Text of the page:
One thing I understand well is that the process of speculation involves accepting failure. It involves accepting the fact that six or seven out of ten of my decisions will end up being bad. I am willing to accept 20% to 30% losses on 60% to 70% percent of my positions. Conversely, one or two out of ten may provide returns that more than make up for these losses.
I’ve also come to understand the admonition I’ve told you so often Tekoa, which is that you have to be a contrarian or you will be a victim.
Another truth in resource markets—at least if you’re Rick Rule—is that you will not sell as much at the top as you should.
A rational person would look at the fact as I did in 2011—that there wasn’t much to buy, and that in itself should mean they ought to be selling.
Did I sell enough? No, I didn’t. Hubris set in, and it will again for sure. My thinking was that, I’m a better analyst than the other guy, and I am. I think that I back better management teams with more discipline, and I do. I think the balance sheets of companies I invest in are better than others, and they are. I think the projects my analytical team helps me choose are better than the competition’s, which is also true. But none of that matters when the market goes down.
When the market goes down, everything goes off the bridge. The fact that I sold 30% or 40% of my positions at the market top doesn’t excuse the fact that I held 60% or 70%. The 60% or 70% I held lost me 50% or 60%.
But the interesting part of being a contrarian is this: Once every 10 years you experience a 50% decline in the value of your speculative holdings. I believe that’s followed four or five years later by an inevitable up cycle where you make a five or tenfold return.
So let’s think about the arithmetic associated with that. Let’s assume that you start the exercise with $100,000 and you draw it down to $50,000. Then you turn the $50,000 into $250,000 or $500,000, which means what you ultimately did was turn $100,000 into some amount of money between $250,000 or $500,000 or better.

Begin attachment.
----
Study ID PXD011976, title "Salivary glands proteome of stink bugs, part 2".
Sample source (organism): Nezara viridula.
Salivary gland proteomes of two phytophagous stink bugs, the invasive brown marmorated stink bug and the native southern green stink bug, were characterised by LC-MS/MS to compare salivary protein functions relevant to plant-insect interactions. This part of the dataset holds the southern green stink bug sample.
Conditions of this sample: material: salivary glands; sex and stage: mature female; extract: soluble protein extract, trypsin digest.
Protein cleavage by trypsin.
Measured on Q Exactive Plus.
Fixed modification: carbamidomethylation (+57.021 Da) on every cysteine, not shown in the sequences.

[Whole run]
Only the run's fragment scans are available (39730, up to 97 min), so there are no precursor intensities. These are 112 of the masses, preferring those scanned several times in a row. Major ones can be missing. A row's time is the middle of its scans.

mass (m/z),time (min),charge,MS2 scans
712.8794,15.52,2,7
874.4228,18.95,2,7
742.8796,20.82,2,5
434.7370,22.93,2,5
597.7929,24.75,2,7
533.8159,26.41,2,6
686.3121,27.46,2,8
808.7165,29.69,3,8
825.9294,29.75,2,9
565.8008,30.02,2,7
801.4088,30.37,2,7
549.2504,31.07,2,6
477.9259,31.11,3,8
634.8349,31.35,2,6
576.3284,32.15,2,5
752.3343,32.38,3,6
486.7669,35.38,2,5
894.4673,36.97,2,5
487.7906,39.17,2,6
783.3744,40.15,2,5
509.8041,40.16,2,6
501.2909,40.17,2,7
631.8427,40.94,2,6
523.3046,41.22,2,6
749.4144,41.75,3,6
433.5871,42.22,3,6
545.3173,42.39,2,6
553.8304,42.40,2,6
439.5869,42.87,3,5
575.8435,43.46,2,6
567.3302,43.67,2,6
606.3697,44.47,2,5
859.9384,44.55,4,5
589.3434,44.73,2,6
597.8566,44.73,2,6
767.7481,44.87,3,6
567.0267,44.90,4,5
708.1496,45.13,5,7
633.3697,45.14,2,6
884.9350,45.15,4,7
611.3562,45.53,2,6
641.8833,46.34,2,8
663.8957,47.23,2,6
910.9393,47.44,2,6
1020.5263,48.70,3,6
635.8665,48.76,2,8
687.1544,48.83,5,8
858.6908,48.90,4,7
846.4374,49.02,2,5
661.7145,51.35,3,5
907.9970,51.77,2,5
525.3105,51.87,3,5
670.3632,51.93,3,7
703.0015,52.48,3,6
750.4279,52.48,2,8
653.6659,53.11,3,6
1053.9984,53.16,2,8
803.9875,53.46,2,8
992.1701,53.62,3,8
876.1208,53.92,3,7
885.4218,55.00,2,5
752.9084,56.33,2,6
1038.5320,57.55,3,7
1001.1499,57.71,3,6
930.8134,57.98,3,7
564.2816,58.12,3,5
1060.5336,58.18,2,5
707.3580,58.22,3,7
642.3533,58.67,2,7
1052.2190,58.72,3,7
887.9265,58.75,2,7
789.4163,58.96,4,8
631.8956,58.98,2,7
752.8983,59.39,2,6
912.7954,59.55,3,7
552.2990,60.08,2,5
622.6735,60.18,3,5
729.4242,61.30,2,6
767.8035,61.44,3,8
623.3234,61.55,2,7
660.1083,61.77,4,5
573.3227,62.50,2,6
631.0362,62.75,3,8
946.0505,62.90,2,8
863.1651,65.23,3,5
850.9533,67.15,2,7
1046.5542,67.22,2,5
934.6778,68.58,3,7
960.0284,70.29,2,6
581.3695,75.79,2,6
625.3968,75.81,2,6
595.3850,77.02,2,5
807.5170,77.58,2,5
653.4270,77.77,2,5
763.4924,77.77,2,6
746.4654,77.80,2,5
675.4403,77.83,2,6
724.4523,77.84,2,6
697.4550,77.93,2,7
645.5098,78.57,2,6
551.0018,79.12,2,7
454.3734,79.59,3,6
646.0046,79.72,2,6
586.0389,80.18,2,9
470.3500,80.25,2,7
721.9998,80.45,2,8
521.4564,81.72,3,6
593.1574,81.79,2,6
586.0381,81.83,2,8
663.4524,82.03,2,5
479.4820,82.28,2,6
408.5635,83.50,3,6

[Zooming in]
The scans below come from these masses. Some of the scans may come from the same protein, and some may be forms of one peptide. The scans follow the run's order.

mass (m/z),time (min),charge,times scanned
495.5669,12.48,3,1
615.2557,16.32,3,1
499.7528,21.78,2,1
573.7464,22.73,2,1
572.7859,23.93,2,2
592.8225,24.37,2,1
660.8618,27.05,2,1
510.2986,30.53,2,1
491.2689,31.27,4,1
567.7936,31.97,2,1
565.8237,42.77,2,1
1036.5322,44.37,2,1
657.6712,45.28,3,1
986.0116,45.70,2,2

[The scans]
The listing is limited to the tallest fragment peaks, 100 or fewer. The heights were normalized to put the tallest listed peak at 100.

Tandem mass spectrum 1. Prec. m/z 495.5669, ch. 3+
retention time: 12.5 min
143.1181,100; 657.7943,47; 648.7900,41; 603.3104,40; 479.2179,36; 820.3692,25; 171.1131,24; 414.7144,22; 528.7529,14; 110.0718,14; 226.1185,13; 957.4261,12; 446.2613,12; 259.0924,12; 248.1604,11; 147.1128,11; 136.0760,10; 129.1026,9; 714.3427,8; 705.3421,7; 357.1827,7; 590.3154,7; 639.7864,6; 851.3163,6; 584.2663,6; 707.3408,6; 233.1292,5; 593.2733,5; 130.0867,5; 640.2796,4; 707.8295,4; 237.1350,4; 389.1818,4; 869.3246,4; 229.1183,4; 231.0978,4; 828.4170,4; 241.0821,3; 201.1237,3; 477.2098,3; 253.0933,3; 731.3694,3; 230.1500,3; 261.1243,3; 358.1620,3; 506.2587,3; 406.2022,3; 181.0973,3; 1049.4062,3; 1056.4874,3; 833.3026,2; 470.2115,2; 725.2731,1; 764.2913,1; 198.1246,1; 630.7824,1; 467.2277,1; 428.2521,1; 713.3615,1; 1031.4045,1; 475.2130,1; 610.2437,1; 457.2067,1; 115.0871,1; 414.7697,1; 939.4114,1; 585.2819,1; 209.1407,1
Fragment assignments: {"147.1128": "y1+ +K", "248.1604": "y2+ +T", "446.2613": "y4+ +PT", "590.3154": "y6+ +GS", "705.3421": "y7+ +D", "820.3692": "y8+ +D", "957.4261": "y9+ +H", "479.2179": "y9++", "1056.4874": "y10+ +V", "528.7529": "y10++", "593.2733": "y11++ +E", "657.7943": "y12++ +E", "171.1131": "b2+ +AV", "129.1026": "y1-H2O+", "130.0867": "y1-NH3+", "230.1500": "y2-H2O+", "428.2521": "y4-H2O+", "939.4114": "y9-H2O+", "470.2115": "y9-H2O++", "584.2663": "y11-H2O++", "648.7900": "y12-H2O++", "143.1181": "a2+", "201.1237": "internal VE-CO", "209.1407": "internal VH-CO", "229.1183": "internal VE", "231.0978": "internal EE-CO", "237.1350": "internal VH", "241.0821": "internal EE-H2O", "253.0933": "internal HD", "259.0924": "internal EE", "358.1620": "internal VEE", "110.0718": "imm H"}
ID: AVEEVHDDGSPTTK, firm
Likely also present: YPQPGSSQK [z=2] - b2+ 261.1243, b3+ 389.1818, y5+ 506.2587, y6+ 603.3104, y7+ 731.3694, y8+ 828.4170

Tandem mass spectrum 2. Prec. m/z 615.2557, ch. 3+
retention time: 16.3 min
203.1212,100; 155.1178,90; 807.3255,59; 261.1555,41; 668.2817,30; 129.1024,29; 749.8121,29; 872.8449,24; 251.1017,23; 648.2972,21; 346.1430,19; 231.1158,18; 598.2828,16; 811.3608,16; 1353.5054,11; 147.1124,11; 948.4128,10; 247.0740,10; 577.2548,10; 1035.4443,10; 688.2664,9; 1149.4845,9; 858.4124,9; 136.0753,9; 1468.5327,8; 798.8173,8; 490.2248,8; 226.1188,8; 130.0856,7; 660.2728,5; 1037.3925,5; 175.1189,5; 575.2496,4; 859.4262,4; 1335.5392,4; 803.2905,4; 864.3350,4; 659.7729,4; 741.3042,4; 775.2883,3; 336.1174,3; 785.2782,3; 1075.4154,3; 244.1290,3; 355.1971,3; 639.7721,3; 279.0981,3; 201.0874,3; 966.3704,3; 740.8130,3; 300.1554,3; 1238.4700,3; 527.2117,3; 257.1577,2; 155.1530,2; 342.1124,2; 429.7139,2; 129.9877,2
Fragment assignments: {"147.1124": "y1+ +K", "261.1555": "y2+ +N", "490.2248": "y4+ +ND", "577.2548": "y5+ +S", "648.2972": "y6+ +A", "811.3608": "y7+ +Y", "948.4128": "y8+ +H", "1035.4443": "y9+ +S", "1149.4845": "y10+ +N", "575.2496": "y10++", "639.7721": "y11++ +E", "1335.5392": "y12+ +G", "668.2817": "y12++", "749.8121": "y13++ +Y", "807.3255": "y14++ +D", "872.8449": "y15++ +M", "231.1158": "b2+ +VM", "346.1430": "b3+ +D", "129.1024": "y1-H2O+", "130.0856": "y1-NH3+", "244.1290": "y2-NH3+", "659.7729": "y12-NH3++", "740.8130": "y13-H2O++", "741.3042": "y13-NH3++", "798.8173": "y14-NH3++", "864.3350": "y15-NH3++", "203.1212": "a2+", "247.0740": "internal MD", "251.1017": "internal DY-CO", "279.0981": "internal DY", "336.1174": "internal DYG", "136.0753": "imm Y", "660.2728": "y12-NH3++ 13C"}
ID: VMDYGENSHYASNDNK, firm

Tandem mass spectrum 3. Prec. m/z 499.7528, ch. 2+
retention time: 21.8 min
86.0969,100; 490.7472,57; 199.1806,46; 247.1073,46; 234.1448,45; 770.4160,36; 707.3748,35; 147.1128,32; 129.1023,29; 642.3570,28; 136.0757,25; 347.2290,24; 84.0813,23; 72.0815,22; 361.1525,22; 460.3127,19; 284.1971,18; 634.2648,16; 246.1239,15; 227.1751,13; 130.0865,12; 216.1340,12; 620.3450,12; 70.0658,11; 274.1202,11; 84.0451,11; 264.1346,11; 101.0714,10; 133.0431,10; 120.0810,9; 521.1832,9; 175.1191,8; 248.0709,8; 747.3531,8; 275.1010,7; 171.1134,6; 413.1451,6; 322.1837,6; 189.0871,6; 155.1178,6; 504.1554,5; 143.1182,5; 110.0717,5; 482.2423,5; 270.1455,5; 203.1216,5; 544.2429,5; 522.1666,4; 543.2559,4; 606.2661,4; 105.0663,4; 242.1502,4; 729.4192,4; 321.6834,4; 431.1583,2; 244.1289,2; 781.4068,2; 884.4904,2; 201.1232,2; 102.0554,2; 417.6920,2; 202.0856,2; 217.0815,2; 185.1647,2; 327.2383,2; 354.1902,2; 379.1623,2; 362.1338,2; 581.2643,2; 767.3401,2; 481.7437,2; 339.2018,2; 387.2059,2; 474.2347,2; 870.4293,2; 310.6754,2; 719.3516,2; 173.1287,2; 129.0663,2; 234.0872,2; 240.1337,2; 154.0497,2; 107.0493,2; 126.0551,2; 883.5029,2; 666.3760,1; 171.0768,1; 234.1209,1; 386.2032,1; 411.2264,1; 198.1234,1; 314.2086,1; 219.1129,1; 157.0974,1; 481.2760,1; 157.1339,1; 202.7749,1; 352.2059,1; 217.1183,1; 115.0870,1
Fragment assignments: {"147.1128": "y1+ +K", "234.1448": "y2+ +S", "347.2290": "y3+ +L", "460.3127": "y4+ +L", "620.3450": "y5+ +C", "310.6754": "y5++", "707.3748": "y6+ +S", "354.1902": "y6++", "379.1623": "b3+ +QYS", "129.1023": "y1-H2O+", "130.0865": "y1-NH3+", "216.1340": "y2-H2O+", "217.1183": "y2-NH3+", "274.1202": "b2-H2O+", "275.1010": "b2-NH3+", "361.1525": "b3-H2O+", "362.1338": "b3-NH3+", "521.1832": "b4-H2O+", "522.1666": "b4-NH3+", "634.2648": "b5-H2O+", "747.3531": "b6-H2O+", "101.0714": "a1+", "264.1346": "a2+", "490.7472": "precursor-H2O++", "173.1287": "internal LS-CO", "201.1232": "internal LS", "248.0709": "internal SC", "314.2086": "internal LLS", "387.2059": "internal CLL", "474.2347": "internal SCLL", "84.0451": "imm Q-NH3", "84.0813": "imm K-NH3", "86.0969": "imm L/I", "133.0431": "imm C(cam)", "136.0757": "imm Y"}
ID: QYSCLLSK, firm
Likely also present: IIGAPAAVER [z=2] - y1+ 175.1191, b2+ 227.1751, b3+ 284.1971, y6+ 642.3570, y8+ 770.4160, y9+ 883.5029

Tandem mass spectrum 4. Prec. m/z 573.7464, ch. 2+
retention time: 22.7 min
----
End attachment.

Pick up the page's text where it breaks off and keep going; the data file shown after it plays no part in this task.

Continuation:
Now what part of this bargain don’t I like? Of course the part I don’t like is the fact that it goes down. But the fact is that it’s going to go down and you have to accept that. The other arithmetic people need to take into account if they’re going to be speculators — not investors but speculators — is that most of the investment decisions they’re going to make will be wrong.
They have to understand that you need to “court” risk in order to generate alpha because it’s the risk that generates reward.
TD: Rick, you mentioned to me one day the importance of the phrase, “You never ever, ever get it right.” For the reader considering discussing this market with their financial adviser or broker—is this a good time to consider taking bite-sized pieces of high-quality companies?
RR: I think so, but I know what I always get wrong. What I get wrong is that I’m entirely empirical and entirely rational. My fault is this: I confuse two words, which are “inevitable” and “imminent”. So I’m always too early on the buy side; it can also lead to being too early on the sell-side, though, as the example of 2011 illustrates, not always.
When I say you can’t get everything right, I mean that if you are a good buyer, sometimes you can get a market bottom. But if your psychological makeup is that you’re going to catch a market bottom, you’re not going to catch a market top on the sell side. That’s just the way it works.
If you’re a good trader, you’re going to cut your wins before they’ve fully matured. You’ll cut your losses too probably, which is a good thing. What’s more important is for people to understand their own emotional makeup and how that makeup is going to govern their actions in the market.
It’s important for one to compensate as best as they can for their psychological makeup by a disciplined plan of speculation, which will enable them to use their own skill sets and prejudices to their advantage as opposed to being disadvantaged by who they are.
TD: Rick, we’ve talked about this before but if the reader is joining us for the first time—what’s the biggest risk an investor faces and how can they mitigate that risk?
RR: Simple. The biggest risk is to the left of your right ear and to the right of your left ear. It’s not Obama, not the gold price, nothing like that. The biggest risk is not being able to work hard. The biggest risk is “got a hunch, bet a bunch”. The biggest risk is going into a speculation without a plan, not knowing why you made the investment, not knowing what would cause you to sell, both in terms of success or failure.
Indiscipline is a big risk. If a stock goes down, does that mean you sell it reflexively or does it mean you reexamine your premise and buy more if you think you are right and the market is wrong—because the market is frequently wrong.
Remember that making money in speculation is done by taking advantage of the delta between opinion and fact. It has been said by many knowledgeable observers that the market in the near term is a voting machine. In the long term it’s a weighing machine. Speculative profits are the delta between the way people vote (which is always stupid) and what stuff weighs.
TD: Rick Rule, Chairman of Sprott US Holdings, thanks for sharing your comments.
RR: Thanks for the opportunity.
For questions or comments regarding this article, or on investing in the precious metals & resource space, you can reach the author, Tekoa Da Silva, by phone 800-477-7853 or email firstname.lastname@example.org.